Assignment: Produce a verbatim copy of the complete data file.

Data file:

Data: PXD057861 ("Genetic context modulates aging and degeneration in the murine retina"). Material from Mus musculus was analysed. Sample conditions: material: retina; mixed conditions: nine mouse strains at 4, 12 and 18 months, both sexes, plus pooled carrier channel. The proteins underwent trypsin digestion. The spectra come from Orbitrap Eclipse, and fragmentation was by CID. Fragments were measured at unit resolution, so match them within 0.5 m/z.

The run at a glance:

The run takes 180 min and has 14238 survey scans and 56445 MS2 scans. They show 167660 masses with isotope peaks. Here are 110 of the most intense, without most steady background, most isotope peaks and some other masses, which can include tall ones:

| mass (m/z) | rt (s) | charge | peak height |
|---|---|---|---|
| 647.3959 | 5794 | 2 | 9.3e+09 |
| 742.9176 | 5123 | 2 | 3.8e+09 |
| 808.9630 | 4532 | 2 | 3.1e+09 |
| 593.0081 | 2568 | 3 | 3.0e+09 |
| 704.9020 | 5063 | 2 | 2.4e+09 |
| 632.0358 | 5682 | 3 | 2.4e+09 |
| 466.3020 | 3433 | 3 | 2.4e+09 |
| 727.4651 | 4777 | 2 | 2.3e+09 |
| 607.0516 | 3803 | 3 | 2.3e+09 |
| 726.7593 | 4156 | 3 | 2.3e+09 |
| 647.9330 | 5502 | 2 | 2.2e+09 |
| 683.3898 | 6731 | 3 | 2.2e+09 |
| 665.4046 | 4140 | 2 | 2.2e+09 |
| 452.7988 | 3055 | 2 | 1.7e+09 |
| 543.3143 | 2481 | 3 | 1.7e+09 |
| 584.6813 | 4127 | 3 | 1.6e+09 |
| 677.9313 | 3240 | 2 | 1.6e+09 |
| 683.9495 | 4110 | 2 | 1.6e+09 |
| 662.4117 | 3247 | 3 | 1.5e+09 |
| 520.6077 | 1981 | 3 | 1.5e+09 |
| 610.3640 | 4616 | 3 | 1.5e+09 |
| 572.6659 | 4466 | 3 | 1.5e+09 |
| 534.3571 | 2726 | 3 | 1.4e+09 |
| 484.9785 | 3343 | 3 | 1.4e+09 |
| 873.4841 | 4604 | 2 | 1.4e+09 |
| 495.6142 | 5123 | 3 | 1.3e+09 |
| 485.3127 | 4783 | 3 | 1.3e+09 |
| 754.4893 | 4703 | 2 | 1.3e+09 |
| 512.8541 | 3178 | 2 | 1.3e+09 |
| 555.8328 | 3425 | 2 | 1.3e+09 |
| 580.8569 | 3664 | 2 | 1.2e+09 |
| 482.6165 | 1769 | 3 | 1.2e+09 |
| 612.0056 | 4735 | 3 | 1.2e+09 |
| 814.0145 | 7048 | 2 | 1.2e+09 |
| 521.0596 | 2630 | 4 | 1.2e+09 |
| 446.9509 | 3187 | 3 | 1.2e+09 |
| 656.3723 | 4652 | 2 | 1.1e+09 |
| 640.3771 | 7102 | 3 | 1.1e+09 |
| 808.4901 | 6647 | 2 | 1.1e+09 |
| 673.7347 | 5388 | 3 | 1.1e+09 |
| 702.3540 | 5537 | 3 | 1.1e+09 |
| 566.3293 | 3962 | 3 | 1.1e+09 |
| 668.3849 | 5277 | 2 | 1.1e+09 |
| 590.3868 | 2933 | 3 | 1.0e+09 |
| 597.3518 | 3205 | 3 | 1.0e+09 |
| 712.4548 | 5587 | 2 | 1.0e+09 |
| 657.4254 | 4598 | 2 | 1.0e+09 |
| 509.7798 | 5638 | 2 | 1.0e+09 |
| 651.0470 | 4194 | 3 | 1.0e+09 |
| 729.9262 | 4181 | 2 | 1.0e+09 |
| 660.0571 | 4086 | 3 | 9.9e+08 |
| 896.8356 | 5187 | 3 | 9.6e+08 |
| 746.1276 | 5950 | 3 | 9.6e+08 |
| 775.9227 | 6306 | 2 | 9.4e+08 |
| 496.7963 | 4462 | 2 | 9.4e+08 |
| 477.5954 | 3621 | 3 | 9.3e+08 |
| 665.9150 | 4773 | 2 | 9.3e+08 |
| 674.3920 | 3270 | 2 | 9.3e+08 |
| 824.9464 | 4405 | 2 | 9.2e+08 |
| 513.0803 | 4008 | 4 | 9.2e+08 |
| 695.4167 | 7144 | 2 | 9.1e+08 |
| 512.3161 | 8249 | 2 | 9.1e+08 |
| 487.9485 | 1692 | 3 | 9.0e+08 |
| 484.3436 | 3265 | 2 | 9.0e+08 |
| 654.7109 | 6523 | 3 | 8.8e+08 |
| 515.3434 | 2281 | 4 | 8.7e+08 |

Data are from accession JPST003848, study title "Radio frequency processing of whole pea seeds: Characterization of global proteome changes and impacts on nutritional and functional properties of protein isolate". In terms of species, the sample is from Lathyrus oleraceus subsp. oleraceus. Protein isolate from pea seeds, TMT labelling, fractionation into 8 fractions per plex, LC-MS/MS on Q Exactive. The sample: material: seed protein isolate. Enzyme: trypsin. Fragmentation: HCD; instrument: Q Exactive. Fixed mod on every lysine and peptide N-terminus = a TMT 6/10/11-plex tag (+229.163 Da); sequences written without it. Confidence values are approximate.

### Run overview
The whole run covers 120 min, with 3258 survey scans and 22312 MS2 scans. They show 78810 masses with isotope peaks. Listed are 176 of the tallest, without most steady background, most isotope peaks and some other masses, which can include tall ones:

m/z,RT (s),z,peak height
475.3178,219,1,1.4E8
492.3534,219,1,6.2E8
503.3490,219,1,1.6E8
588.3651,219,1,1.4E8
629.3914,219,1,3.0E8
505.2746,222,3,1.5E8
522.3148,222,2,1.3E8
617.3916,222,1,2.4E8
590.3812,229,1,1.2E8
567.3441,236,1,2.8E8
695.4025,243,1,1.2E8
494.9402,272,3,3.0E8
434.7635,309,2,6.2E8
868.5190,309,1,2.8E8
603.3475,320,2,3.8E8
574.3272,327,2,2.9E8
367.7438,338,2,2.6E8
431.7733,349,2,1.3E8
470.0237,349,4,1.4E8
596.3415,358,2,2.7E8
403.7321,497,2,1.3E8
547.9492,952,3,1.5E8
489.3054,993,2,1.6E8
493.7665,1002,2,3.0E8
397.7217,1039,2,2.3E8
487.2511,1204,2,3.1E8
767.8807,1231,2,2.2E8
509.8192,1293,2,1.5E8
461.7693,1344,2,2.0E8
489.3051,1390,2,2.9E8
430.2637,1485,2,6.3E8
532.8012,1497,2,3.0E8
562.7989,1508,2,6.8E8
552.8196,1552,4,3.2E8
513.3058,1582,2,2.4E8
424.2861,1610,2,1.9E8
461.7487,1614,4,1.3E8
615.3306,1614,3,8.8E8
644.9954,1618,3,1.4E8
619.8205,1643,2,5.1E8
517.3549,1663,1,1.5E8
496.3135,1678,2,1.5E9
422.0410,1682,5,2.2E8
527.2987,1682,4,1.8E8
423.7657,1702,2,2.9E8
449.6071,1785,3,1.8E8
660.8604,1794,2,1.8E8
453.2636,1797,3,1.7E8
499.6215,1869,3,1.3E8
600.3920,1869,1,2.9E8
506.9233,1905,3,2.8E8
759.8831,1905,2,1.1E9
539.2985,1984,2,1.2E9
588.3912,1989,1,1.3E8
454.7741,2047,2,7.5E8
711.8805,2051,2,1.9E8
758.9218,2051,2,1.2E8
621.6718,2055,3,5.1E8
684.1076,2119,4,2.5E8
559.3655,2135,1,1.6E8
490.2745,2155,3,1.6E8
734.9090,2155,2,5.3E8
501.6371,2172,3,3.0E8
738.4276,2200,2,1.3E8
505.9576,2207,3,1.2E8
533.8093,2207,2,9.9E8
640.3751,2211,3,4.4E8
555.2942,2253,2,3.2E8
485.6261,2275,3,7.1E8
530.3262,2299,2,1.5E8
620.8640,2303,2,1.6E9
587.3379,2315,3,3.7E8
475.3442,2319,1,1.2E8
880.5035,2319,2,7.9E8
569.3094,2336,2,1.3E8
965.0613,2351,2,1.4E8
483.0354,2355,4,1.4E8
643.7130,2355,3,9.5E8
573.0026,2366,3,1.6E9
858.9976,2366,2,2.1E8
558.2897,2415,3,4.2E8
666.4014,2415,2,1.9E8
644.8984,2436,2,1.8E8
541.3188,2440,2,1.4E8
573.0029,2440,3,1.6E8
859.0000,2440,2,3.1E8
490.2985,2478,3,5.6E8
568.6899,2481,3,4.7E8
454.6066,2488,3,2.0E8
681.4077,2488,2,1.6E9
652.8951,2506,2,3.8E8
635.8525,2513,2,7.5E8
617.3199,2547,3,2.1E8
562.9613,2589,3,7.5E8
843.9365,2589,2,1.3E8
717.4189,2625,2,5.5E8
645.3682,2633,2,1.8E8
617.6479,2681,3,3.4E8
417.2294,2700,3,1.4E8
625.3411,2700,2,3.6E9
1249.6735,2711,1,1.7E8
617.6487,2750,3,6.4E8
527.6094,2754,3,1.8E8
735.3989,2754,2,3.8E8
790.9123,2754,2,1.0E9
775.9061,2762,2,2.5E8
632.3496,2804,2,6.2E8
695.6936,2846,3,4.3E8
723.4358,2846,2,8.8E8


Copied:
Data: PXD057861 ("Genetic context modulates aging and degeneration in the murine retina"). Material from Mus musculus was analysed. Sample conditions: material: retina; mixed conditions: nine mouse strains at 4, 12 and 18 months, both sexes, plus pooled carrier channel. The proteins underwent trypsin digestion. The spectra come from Orbitrap Eclipse, and fragmentation was by CID. Fragments were measured at unit resolution, so match them within 0.5 m/z.

The run at a glance:

The run takes 180 min and has 14238 survey scans and 56445 MS2 scans. They show 167660 masses with isotope peaks. Here are 110 of the most intense, without most steady background, most isotope peaks and some other masses, which can include tall ones:

| mass (m/z) | rt (s) | charge | peak height |
|---|---|---|---|
| 647.3959 | 5794 | 2 | 9.3e+09 |
| 742.9176 | 5123 | 2 | 3.8e+09 |
| 808.9630 | 4532 | 2 | 3.1e+09 |
| 593.0081 | 2568 | 3 | 3.0e+09 |
| 704.9020 | 5063 | 2 | 2.4e+09 |
| 632.0358 | 5682 | 3 | 2.4e+09 |
| 466.3020 | 3433 | 3 | 2.4e+09 |
| 727.4651 | 4777 | 2 | 2.3e+09 |
| 607.0516 | 3803 | 3 | 2.3e+09 |
| 726.7593 | 4156 | 3 | 2.3e+09 |
| 647.9330 | 5502 | 2 | 2.2e+09 |
| 683.3898 | 6731 | 3 | 2.2e+09 |
| 665.4046 | 4140 | 2 | 2.2e+09 |
| 452.7988 | 3055 | 2 | 1.7e+09 |
| 543.3143 | 2481 | 3 | 1.7e+09 |
| 584.6813 | 4127 | 3 | 1.6e+09 |
| 677.9313 | 3240 | 2 | 1.6e+09 |
| 683.9495 | 4110 | 2 | 1.6e+09 |
| 662.4117 | 3247 | 3 | 1.5e+09 |
| 520.6077 | 1981 | 3 | 1.5e+09 |
| 610.3640 | 4616 | 3 | 1.5e+09 |
| 572.6659 | 4466 | 3 | 1.5e+09 |
| 534.3571 | 2726 | 3 | 1.4e+09 |
| 484.9785 | 3343 | 3 | 1.4e+09 |
| 873.4841 | 4604 | 2 | 1.4e+09 |
| 495.6142 | 5123 | 3 | 1.3e+09 |
| 485.3127 | 4783 | 3 | 1.3e+09 |
| 754.4893 | 4703 | 2 | 1.3e+09 |
| 512.8541 | 3178 | 2 | 1.3e+09 |
| 555.8328 | 3425 | 2 | 1.3e+09 |
| 580.8569 | 3664 | 2 | 1.2e+09 |
| 482.6165 | 1769 | 3 | 1.2e+09 |
| 612.0056 | 4735 | 3 | 1.2e+09 |
| 814.0145 | 7048 | 2 | 1.2e+09 |
| 521.0596 | 2630 | 4 | 1.2e+09 |
| 446.9509 | 3187 | 3 | 1.2e+09 |
| 656.3723 | 4652 | 2 | 1.1e+09 |
| 640.3771 | 7102 | 3 | 1.1e+09 |
| 808.4901 | 6647 | 2 | 1.1e+09 |
| 673.7347 | 5388 | 3 | 1.1e+09 |
| 702.3540 | 5537 | 3 | 1.1e+09 |
| 566.3293 | 3962 | 3 | 1.1e+09 |
| 668.3849 | 5277 | 2 | 1.1e+09 |
| 590.3868 | 2933 | 3 | 1.0e+09 |
| 597.3518 | 3205 | 3 | 1.0e+09 |
| 712.4548 | 5587 | 2 | 1.0e+09 |
| 657.4254 | 4598 | 2 | 1.0e+09 |
| 509.7798 | 5638 | 2 | 1.0e+09 |
| 651.0470 | 4194 | 3 | 1.0e+09 |
| 729.9262 | 4181 | 2 | 1.0e+09 |
| 660.0571 | 4086 | 3 | 9.9e+08 |
| 896.8356 | 5187 | 3 | 9.6e+08 |
| 746.1276 | 5950 | 3 | 9.6e+08 |
| 775.9227 | 6306 | 2 | 9.4e+08 |
| 496.7963 | 4462 | 2 | 9.4e+08 |
| 477.5954 | 3621 | 3 | 9.3e+08 |
| 665.9150 | 4773 | 2 | 9.3e+08 |
| 674.3920 | 3270 | 2 | 9.3e+08 |
| 824.9464 | 4405 | 2 | 9.2e+08 |
| 513.0803 | 4008 | 4 | 9.2e+08 |
| 695.4167 | 7144 | 2 | 9.1e+08 |
| 512.3161 | 8249 | 2 | 9.1e+08 |
| 487.9485 | 1692 | 3 | 9.0e+08 |
| 484.3436 | 3265 | 2 | 9.0e+08 |
| 654.7109 | 6523 | 3 | 8.8e+08 |
| 515.3434 | 2281 | 4 | 8.7e+08 |

Data are from accession JPST003848, study title "Radio frequency processing of whole pea seeds: Characterization of global proteome changes and impacts on nutritional and functional properties of protein isolate". In terms of species, the sample is from Lathyrus oleraceus subsp. oleraceus. Protein isolate from pea seeds, TMT labelling, fractionation into 8 fractions per plex, LC-MS/MS on Q Exactive. The sample: material: seed protein isolate. Enzyme: trypsin. Fragmentation: HCD; instrument: Q Exactive. Fixed mod on every lysine and peptide N-terminus = a TMT 6/10/11-plex tag (+229.163 Da); sequences written without it. Confidence values are approximate.

### Run overview
The whole run covers 120 min, with 3258 survey scans and 22312 MS2 scans. They show 78810 masses with isotope peaks. Listed are 176 of the tallest, without most steady background, most isotope peaks and some other masses, which can include tall ones:

m/z,RT (s),z,peak height
475.3178,219,1,1.4E8
492.3534,219,1,6.2E8
503.3490,219,1,1.6E8
588.3651,219,1,1.4E8
629.3914,219,1,3.0E8
505.2746,222,3,1.5E8
522.3148,222,2,1.3E8
617.3916,222,1,2.4E8
590.3812,229,1,1.2E8
567.3441,236,1,2.8E8
695.4025,243,1,1.2E8
494.9402,272,3,3.0E8
434.7635,309,2,6.2E8
868.5190,309,1,2.8E8
603.3475,320,2,3.8E8
574.3272,327,2,2.9E8
367.7438,338,2,2.6E8
431.7733,349,2,1.3E8
470.0237,349,4,1.4E8
596.3415,358,2,2.7E8
403.7321,497,2,1.3E8
547.9492,952,3,1.5E8
489.3054,993,2,1.6E8
493.7665,1002,2,3.0E8
397.7217,1039,2,2.3E8
487.2511,1204,2,3.1E8
767.8807,1231,2,2.2E8
509.8192,1293,2,1.5E8
461.7693,1344,2,2.0E8
489.3051,1390,2,2.9E8
430.2637,1485,2,6.3E8
532.8012,1497,2,3.0E8
562.7989,1508,2,6.8E8
552.8196,1552,4,3.2E8
513.3058,1582,2,2.4E8
424.2861,1610,2,1.9E8
461.7487,1614,4,1.3E8
615.3306,1614,3,8.8E8
644.9954,1618,3,1.4E8
619.8205,1643,2,5.1E8
517.3549,1663,1,1.5E8
496.3135,1678,2,1.5E9
422.0410,1682,5,2.2E8
527.2987,1682,4,1.8E8
423.7657,1702,2,2.9E8
449.6071,1785,3,1.8E8
660.8604,1794,2,1.8E8
453.2636,1797,3,1.7E8
499.6215,1869,3,1.3E8
600.3920,1869,1,2.9E8
506.9233,1905,3,2.8E8
759.8831,1905,2,1.1E9
539.2985,1984,2,1.2E9
588.3912,1989,1,1.3E8
454.7741,2047,2,7.5E8
711.8805,2051,2,1.9E8
758.9218,2051,2,1.2E8
621.6718,2055,3,5.1E8
684.1076,2119,4,2.5E8
559.3655,2135,1,1.6E8
490.2745,2155,3,1.6E8
734.9090,2155,2,5.3E8
501.6371,2172,3,3.0E8
738.4276,2200,2,1.3E8
505.9576,2207,3,1.2E8
533.8093,2207,2,9.9E8
640.3751,2211,3,4.4E8
555.2942,2253,2,3.2E8
485.6261,2275,3,7.1E8
530.3262,2299,2,1.5E8
620.8640,2303,2,1.6E9
587.3379,2315,3,3.7E8
475.3442,2319,1,1.2E8
880.5035,2319,2,7.9E8
569.3094,2336,2,1.3E8
965.0613,2351,2,1.4E8
483.0354,2355,4,1.4E8
643.7130,2355,3,9.5E8
573.0026,2366,3,1.6E9
858.9976,2366,2,2.1E8
558.2897,2415,3,4.2E8
666.4014,2415,2,1.9E8
644.8984,2436,2,1.8E8
541.3188,2440,2,1.4E8
573.0029,2440,3,1.6E8
859.0000,2440,2,3.1E8
490.2985,2478,3,5.6E8
568.6899,2481,3,4.7E8
454.6066,2488,3,2.0E8
681.4077,2488,2,1.6E9
652.8951,2506,2,3.8E8
635.8525,2513,2,7.5E8
617.3199,2547,3,2.1E8
562.9613,2589,3,7.5E8
843.9365,2589,2,1.3E8
717.4189,2625,2,5.5E8
645.3682,2633,2,1.8E8
617.6479,2681,3,3.4E8
417.2294,2700,3,1.4E8
625.3411,2700,2,3.6E9
1249.6735,2711,1,1.7E8
617.6487,2750,3,6.4E8
527.6094,2754,3,1.8E8
735.3989,2754,2,3.8E8
790.9123,2754,2,1.0E9
775.9061,2762,2,2.5E8
632.3496,2804,2,6.2E8
695.6936,2846,3,4.3E8
723.4358,2846,2,8.8E8